Download The Which Talking Therapy guide produced by the IAPT programme through the link below.

 The Which Talking Therapy guide

The National Institute for Health and Clinical Excellence (NICE) recommends a range of psychological therapies to treat people with depression and anxiety disorders and bring them to recovery. It also recommends these therapies are used to provide a system of stepped care.

Stepped care has two principles:

  1. Treatment should always have the best chance of delivering positive outcomes while burdening the patient as little as possible

  2. A system of scheduled review to detect and act on non-improvement must be in place to enable stepping up to more intensive treatments, stepping down where a less intensive treatment becomes appropriate and stepping out when an alternative treatment or no treatment become appropriate.

Stepped care models standardise systems and procedures with an explicit aim of improving efficiency. If someone has depression, low mood or an anxiety disorder, they should have access to a National Institute of Health and Care Excellence (NICE) approved Cognitive Behavioural Therapy (CBT) treatment in a stepped care model first before other forms of intervention are used that may be less efficacious and take longer to derive benefit. It directly reduces waiting times and increases the numbers of people who can access at any one time. The recommended option within a stepped care model should be the least restrictive of those currently available, but still likely to provide significant gain in improvement of the presenting problem for the person. The stepped care model is also self- correcting, so if a higher intensity of intervention is required the patient can be supported to access this in a timely way. The definition of ‘least restrictive’ may refer to the impact in terms of cost and personal inconvenience, and well as referring to the amount of time required to support the treatment (treatment intensity). In stepped care, more intensive face to face treatments are generally reserved for people who do not benefit from simpler first-line treatments first. The two models of stepped care are pure stepped care where the majority of patients receive a low intensity intervention first and stratified. The two pilot sites each tested a model of stepped care.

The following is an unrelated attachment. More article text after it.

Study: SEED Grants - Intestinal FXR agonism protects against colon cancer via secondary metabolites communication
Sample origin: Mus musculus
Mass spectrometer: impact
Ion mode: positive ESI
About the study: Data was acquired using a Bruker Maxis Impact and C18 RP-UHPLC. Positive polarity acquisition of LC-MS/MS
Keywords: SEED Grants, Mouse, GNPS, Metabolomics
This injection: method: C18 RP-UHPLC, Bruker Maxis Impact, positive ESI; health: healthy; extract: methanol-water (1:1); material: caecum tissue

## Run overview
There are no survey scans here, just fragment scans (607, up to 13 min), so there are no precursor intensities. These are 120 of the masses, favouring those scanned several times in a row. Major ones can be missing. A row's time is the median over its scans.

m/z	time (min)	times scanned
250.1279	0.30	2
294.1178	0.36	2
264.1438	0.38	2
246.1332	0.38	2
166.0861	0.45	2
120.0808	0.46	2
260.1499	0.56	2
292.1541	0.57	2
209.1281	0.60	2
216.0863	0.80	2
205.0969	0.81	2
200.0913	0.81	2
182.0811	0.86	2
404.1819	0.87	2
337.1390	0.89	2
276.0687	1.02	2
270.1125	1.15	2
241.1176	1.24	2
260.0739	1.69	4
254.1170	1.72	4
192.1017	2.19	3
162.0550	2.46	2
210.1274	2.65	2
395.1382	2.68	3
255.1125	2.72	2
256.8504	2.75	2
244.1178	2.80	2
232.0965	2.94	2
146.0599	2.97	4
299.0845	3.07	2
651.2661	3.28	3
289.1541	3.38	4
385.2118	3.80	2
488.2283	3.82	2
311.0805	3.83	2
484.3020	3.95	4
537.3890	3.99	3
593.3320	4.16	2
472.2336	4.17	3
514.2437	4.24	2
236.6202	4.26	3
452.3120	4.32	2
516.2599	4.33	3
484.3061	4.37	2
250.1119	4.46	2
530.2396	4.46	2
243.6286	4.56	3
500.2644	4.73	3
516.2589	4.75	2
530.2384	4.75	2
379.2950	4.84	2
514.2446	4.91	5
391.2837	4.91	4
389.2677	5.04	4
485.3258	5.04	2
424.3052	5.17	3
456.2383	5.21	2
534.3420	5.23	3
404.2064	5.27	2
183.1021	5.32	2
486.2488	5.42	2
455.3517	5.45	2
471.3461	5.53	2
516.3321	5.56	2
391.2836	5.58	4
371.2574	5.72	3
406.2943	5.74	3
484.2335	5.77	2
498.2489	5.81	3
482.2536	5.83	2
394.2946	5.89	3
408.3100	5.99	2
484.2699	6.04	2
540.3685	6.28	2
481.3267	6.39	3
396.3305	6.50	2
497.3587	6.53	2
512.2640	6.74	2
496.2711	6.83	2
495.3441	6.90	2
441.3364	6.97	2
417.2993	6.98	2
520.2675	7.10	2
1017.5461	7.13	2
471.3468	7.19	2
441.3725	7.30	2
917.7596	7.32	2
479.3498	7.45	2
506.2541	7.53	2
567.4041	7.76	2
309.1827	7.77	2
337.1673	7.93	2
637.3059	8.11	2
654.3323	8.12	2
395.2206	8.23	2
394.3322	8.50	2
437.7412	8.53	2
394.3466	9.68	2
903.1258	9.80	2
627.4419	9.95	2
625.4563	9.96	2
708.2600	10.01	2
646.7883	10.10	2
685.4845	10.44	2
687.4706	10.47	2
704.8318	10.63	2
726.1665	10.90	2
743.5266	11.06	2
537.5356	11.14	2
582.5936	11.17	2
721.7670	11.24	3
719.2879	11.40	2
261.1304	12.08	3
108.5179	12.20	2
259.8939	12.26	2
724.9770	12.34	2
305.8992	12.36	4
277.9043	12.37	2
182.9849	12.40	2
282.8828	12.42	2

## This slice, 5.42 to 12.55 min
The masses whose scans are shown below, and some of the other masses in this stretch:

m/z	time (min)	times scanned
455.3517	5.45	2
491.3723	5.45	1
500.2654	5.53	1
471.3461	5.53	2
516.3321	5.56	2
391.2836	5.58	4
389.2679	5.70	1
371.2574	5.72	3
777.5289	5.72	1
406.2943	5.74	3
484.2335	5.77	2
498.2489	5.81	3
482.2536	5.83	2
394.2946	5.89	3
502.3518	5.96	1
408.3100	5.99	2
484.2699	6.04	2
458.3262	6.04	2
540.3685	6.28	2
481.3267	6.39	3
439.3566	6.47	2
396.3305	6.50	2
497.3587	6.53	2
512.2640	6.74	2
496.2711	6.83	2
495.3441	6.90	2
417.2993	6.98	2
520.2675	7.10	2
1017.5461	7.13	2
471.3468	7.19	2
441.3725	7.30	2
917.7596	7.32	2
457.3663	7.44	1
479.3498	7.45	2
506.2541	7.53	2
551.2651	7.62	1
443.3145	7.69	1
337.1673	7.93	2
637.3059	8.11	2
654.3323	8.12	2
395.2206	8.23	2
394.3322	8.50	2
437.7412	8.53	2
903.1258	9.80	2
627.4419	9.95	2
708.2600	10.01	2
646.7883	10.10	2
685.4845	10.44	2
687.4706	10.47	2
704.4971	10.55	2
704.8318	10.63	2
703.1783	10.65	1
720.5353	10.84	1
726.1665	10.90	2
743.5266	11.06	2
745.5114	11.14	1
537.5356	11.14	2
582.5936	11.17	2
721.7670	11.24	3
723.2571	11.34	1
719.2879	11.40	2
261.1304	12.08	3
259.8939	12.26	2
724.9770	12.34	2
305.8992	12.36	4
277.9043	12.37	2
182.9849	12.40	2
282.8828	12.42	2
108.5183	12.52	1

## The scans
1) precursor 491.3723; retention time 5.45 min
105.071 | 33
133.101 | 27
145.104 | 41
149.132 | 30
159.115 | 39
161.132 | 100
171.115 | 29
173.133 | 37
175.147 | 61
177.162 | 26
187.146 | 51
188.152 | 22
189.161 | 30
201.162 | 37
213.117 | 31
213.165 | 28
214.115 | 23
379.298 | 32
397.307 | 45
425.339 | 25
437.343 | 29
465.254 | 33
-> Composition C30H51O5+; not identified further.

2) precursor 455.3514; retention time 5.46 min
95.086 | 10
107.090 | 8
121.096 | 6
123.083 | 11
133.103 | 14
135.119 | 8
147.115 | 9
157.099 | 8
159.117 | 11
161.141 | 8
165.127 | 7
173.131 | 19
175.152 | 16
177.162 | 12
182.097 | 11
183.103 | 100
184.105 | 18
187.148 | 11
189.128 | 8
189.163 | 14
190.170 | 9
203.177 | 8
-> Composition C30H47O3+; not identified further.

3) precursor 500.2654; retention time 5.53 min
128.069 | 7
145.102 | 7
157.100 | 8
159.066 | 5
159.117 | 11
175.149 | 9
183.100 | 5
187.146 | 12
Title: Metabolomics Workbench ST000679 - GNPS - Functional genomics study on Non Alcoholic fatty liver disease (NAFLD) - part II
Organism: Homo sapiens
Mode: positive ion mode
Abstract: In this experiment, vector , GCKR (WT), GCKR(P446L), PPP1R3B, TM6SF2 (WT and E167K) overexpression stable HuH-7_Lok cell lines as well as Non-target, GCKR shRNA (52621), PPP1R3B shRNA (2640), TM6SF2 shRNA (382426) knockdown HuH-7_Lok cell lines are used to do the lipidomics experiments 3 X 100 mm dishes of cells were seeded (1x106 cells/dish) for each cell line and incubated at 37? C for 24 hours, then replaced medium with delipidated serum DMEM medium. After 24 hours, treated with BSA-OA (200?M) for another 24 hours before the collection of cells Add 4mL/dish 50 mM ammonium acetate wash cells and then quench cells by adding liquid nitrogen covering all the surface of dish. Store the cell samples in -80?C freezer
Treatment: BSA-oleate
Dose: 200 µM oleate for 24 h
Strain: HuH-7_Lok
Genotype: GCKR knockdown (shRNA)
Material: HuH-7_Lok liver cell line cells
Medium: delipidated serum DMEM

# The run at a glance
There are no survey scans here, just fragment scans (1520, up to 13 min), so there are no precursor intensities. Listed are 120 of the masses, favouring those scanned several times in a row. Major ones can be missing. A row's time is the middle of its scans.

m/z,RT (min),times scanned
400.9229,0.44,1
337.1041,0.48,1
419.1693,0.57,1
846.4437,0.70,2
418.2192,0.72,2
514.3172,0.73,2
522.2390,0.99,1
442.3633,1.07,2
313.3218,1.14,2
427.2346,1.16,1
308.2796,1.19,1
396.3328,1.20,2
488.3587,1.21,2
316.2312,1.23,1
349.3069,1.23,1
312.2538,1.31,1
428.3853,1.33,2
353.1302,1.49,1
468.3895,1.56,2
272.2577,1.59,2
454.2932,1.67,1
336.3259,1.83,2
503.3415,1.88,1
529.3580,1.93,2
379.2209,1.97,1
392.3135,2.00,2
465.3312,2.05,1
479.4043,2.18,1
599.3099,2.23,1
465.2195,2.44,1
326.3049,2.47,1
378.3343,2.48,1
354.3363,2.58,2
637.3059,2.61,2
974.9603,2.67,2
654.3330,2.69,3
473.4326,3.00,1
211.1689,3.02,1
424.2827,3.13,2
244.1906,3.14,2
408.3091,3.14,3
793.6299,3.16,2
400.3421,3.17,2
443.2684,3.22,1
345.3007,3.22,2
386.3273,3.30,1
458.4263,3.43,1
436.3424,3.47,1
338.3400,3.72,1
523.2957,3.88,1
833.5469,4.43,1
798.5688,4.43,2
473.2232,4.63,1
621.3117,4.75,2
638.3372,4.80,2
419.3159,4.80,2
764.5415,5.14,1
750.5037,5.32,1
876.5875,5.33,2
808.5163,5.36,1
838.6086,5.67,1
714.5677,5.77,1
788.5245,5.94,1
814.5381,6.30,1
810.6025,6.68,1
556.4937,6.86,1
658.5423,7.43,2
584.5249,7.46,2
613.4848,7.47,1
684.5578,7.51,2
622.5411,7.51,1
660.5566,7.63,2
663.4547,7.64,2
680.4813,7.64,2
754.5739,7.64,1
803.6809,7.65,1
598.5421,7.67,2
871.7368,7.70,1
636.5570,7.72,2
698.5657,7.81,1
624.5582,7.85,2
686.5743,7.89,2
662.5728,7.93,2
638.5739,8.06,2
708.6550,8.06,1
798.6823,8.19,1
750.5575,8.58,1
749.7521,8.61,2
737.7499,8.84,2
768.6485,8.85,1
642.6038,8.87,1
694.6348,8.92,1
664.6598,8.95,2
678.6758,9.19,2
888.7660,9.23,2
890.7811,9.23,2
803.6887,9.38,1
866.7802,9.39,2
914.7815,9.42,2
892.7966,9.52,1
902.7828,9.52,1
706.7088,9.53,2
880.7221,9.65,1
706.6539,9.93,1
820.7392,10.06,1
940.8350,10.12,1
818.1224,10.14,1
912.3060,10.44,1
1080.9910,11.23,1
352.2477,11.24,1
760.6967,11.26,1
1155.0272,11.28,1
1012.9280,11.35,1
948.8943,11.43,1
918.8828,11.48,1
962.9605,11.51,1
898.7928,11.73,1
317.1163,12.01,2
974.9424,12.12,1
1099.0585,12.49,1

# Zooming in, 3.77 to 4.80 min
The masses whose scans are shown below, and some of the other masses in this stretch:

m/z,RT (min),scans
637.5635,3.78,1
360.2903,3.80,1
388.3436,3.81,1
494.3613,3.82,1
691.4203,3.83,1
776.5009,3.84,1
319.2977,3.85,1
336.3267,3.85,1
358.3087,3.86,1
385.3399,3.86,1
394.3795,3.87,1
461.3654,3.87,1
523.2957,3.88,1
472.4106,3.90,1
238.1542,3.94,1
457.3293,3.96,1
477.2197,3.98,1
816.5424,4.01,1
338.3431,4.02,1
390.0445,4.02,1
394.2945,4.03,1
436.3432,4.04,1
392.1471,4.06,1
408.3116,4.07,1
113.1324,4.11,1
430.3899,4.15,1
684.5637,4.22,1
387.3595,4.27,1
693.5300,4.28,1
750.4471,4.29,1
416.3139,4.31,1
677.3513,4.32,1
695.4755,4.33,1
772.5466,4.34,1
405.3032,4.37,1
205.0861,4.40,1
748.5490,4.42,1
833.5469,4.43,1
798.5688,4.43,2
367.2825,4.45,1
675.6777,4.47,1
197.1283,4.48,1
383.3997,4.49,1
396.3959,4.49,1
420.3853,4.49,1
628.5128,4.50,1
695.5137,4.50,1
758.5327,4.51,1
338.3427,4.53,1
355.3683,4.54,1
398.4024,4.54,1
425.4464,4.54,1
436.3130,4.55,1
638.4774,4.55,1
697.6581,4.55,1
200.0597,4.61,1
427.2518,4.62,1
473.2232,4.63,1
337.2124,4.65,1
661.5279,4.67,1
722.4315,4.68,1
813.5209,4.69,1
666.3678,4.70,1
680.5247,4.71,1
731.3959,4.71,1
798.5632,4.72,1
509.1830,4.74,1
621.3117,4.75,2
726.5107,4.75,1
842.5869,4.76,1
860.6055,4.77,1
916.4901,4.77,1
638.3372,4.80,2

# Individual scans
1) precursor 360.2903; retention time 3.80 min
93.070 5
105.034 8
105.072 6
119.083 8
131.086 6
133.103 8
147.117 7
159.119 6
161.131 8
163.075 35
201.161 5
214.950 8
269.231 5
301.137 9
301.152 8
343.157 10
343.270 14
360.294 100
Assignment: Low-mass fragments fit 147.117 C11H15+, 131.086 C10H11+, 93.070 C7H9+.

Stepped care model for common mental health problems:


UEA Stepped Care Decision Making Tool

Stepped Care Useful Information:

Commissioning Stepped Care

Delivering Stepped Care 

Doncaster Demonstration Site

Maple Report

Self-Help Models in Practice

Access, Effectiveness and Efficiency